Cyrtopodium glutiniferum seed germination and protocorm development 63 days after seed incubation. (A) Protocorms in different developmental stages after sowing in: oatmeal medium (OMA) and inoculation with nine fungal isolates (M1, M5, M6, M8, M9, M16, M19, M20 e M25); OMA and Knudson C medium (KC) without fungal inoculation. Total germination (B) and growth index (C) calculated from seed germination and protocorm development data. Protocorm developmental stages: 0 = no germination; 1 = production of rhizoids; 2 = rupture of the testa by enlarged embryo; 3 = appearance of promeristem; 4 = appearance of the first leaf; 5 = elongation of true leaf; and 6 = formation of branched root system.
Protocorms and seedlings of Cyrtopodium glutiniferum and their colonization by mycorrhizal fungi 63 days after sowing. Development in association with the Epulorhiza isolates. A: M1; B: M20; C: Fungal hyphae (H) of Epulorhiza epiphytica colonizing a rhizoid (R); D: Intact (IP) and digested (DP) pelotons on the cortex of protocorms. Bars: A= 1 mm; B= 3 mm; C= 40 m; D= 50 m; E2, E3, E4, E5 and E6 boxes indicate stages 2, 3, 4, 5 and 6, respectively.
The failure of seeds to germinate in oatmeal medium without mycorrhizal fungi (Fig. 1) confirms the dependence of C. glutiniferum seeds on mycorrhizal fungi to initiate germination. In some orchids, the seed embryo can intumesce (stage 1, Pereira et al. 2011) or develop until the testa ruptures (stage 2, Peterson et al. 1998Peterson RL, Uetake Y, Zelmer C. 1998. Fungal symbioses with orchid protocorms. Symbiosis 25: 29-55.) in symbiotic medium without fungi, but they develop no further. This development is the consequence of water imbibition, and the inoculation of a suitable symbiont can allow for the continuation of seed development (Peterson et al. 1998). It is probable that mycorrhizal fungal infection is necessary for the C. glutiniferum embryo to absorb water and start its development (Yoder et al. 2000Yoder JA, Zettler LW, Stewart SL. 2000. Water requirements of terrestrial and epiphytic orchid seeds and seedling, and evidence for water uptake by means of micotrophy. Plant Science 156: 145-150.).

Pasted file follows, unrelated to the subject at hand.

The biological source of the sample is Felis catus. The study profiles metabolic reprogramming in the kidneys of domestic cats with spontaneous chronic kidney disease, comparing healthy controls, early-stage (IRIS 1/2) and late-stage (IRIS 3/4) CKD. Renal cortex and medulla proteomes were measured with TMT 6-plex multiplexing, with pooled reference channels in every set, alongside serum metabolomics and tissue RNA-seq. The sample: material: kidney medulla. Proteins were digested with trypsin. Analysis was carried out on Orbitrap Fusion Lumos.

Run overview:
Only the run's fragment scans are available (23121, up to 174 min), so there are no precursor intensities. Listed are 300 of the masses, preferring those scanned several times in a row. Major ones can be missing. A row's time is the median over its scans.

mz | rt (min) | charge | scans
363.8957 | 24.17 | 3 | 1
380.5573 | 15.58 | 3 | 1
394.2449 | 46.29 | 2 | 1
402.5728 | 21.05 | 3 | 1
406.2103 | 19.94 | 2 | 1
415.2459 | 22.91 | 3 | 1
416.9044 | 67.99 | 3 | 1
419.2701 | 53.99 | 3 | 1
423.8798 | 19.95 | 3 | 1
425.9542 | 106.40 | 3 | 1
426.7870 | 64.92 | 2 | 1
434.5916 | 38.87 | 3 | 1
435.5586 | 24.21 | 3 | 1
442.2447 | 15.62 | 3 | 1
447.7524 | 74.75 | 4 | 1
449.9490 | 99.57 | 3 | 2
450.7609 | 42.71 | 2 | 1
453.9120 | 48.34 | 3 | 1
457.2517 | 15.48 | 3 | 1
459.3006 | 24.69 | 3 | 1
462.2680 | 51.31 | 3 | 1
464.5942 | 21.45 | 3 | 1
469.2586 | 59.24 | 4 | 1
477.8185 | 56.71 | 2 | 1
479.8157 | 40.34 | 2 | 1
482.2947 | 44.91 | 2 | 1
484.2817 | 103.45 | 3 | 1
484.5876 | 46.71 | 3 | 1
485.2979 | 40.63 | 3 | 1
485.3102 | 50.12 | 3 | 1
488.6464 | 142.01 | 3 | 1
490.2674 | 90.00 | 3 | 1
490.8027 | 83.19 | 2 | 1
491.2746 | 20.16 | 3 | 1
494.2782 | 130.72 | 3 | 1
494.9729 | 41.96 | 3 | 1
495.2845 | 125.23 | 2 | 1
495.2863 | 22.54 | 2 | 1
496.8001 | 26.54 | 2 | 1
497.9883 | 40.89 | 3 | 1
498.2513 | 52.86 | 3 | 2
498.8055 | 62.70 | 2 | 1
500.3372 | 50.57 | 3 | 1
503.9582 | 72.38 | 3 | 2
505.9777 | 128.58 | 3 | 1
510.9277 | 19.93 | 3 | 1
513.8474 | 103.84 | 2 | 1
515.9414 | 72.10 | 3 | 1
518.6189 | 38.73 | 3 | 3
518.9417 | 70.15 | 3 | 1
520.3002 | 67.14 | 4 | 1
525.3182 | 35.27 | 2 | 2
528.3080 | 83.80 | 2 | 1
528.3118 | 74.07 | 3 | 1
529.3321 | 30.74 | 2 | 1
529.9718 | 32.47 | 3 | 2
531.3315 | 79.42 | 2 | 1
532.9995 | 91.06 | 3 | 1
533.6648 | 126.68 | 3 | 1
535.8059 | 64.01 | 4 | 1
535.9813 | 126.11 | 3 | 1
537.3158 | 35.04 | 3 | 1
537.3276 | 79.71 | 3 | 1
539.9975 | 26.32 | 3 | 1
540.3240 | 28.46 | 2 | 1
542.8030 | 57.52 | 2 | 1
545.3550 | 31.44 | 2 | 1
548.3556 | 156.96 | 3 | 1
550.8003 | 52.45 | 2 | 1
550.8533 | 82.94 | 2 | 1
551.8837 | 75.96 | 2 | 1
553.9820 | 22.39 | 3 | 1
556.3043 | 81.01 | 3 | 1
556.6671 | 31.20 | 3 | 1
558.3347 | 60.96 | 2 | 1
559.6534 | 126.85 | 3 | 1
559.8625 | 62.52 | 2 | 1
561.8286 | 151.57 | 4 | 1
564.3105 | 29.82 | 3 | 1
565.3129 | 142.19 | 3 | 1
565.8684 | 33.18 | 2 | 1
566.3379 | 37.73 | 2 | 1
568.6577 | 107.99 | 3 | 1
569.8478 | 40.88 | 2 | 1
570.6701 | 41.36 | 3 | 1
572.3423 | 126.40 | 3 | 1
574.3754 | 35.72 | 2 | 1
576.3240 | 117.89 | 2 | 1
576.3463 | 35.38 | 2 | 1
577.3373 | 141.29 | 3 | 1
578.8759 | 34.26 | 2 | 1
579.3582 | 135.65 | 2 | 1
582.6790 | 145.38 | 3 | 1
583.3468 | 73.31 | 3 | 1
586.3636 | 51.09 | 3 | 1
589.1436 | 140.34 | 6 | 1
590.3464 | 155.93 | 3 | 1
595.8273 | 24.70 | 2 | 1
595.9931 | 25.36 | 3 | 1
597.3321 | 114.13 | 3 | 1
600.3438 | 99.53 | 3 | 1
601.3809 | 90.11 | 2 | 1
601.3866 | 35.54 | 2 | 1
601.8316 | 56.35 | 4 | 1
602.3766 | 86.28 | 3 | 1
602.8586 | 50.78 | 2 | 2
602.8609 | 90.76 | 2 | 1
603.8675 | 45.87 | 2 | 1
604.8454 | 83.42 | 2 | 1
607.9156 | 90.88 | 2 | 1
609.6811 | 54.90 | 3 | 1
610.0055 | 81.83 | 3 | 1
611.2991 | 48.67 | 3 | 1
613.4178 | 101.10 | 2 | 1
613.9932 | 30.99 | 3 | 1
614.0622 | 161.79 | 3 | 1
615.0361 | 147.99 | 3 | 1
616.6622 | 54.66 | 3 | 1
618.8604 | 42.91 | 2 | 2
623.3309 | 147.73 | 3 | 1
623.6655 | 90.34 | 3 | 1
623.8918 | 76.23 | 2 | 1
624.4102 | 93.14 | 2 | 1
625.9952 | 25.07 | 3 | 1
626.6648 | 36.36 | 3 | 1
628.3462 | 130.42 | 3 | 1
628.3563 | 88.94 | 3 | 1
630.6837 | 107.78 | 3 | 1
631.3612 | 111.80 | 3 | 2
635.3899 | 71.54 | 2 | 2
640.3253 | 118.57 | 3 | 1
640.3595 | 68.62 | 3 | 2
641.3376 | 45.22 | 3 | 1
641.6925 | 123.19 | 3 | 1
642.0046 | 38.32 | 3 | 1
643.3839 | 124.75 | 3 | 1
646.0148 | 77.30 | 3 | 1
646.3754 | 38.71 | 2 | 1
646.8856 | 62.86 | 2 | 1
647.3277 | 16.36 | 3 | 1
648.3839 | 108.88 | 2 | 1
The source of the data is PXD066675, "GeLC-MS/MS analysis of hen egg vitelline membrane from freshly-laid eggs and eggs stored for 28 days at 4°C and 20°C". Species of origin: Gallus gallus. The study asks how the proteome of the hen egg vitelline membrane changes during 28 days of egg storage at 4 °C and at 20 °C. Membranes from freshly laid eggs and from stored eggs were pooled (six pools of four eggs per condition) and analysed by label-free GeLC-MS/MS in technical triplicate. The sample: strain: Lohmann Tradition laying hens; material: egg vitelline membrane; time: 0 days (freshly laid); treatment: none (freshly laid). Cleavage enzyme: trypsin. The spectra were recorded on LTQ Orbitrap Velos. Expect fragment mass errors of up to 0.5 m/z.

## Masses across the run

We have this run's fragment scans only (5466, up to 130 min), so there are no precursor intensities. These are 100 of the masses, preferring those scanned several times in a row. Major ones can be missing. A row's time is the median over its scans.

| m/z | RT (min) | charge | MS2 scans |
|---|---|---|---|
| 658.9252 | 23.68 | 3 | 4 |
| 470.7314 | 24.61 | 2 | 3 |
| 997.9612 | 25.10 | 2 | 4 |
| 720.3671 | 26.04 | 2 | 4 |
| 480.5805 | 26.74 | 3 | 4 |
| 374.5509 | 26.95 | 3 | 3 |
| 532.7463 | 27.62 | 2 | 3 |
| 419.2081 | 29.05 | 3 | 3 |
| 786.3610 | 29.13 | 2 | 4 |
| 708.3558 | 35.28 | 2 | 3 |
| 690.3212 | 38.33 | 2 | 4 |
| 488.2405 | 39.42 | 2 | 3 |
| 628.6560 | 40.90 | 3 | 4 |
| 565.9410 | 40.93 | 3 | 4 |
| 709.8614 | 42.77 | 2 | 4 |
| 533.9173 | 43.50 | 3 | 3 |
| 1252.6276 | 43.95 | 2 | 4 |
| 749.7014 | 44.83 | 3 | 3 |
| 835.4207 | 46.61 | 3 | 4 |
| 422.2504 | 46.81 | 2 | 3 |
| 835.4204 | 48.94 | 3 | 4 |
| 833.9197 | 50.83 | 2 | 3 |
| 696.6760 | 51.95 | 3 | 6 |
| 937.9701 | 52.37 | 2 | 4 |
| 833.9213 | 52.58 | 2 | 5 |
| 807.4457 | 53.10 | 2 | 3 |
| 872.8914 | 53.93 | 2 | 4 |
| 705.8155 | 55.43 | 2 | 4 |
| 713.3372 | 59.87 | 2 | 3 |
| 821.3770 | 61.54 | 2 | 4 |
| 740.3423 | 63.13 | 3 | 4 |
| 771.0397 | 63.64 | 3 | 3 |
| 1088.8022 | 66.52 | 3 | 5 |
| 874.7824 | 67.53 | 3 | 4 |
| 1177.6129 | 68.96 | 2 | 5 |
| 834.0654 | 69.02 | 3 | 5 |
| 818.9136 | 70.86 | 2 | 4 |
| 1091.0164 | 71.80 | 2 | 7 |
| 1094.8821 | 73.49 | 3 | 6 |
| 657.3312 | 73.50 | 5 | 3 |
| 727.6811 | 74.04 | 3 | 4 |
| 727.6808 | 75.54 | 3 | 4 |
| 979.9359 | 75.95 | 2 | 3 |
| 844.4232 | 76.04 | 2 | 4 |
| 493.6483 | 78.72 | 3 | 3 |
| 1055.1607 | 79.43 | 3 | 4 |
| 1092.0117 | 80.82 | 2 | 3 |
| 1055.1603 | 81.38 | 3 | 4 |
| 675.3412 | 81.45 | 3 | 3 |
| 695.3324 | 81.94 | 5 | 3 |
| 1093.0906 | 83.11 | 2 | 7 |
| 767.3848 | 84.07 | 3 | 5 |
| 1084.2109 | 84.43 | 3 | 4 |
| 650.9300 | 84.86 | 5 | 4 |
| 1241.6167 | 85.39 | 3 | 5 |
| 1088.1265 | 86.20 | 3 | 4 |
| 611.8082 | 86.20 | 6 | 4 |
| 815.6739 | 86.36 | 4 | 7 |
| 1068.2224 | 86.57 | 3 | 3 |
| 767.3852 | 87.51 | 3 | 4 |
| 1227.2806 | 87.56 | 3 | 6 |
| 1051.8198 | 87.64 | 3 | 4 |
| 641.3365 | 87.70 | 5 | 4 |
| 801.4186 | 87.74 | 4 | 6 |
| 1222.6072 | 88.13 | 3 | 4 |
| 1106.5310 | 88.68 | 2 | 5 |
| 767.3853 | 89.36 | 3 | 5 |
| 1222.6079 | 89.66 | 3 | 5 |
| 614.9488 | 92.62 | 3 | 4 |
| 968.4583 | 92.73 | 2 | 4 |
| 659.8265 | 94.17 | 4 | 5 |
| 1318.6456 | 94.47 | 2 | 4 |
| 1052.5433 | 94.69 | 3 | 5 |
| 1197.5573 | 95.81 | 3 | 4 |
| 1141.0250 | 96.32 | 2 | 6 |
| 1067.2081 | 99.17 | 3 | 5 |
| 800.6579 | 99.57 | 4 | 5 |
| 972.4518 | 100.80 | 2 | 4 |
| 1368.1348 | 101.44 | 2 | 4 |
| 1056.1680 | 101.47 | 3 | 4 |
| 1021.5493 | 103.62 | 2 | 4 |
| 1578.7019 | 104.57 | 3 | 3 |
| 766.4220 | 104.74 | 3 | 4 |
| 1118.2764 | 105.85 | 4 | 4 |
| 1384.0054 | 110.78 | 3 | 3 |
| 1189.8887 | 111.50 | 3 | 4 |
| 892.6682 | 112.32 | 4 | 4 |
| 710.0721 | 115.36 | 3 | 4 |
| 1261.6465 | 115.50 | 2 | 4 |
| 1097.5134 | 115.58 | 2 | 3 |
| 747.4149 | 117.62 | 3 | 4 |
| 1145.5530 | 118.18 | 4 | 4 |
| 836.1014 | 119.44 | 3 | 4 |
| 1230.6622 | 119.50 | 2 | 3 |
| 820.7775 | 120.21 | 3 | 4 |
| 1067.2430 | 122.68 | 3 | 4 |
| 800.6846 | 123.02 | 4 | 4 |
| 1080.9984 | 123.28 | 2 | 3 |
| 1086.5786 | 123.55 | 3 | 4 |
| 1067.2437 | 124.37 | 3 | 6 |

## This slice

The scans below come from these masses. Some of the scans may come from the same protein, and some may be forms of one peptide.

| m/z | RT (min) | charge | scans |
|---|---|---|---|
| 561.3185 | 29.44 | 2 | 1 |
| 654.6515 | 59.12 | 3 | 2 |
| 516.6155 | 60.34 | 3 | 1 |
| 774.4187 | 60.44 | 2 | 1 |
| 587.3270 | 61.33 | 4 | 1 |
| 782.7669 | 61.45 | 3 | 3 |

Our observation of intact and digested pelotons in wild plants (unpublished data), and in protocorms and seedlings cultured in vitro (Figs. 2C-D, 3A-B), argue in support of mycotrophy playing a significant role in C. glutiniferum. Peloton degradation is a main nutrient source for seed development, since orchid seeds lack endosperm and have little nutrient reserves in embryo cells (Peterson et al. 1998). Furthermore, even adult plants obtain organic carbon and inorganic nutrients from the digestion of fungi (Cameron et al. 2006Cameron DD, Johnson I, Leake JR, Read DJ. 2007. Mycorrhizal acquisition of inorganic phosphorus by the green-leaved terrestrial orchid Goodyera repens. Annals of Botany 99: 831-834.; 2007; 2008). Therefore, mycotrophy not only supports C. glutiniferum development during seed germination and protocorm development, but also assists in providing nutrition for the seedling and its growth (Guimarães et al 2013).
Protocorms of Cyrtopodium glutiniferum cultivated symbiotically with Epulorhiza epiphytica. Longitudinal sections. A-B: Early developmental stages of protocorms; Note the development of provascular tissue in the central region of the protocorm (circle); C-E: Development of shoot apical meristem (SAM) and leaf primodia (FP); F: Emergence of the first root (Ro); G: Procambial strands which extend through the protocorm (arrows); H: Detail of the root showing the root apical meristem (RAM); I: Idioblast (Id) containing raphide crystals (Rp). Abrv.: (Ca) Chalazal region; (Cp) Cap; (DP) Digested pelotons; (IP) Intact pelotons; (P) Phloem; (Rh) Rhizoid; (VS) Vascular system; (X) Xylem. Bars = A-H = 100µm; I = 50µm.
We observed that Epulorhiza spp. mycorrhizal fungi isolated from another orchid host were capable of promoting the germination and development of C. glutiniferum (Fig. 1), which is in accordance with the results of Zettler & McInnis (1993) and Zettler et al. (1999). As we did not isolate the natural symbiont of C. glutiniferum, an alternative attempt was to inoculate mycorrhizal fungi obtained from other Brazilian orchids. For this we performed a screening test by inoculating with fungi of a variety of genera obtained from different orchids. The identification of Epulorhiza spp. as a suitable symbiont of C. glutinifurum permitted a second series of experiments on seed germination and seedling acclimatization, as performed by Guimarães et al. (2013). These authors selected the Epulorhiza sp. isolate that had the best results in promoting seed germination of E. secundum (Pereira et al. 2011).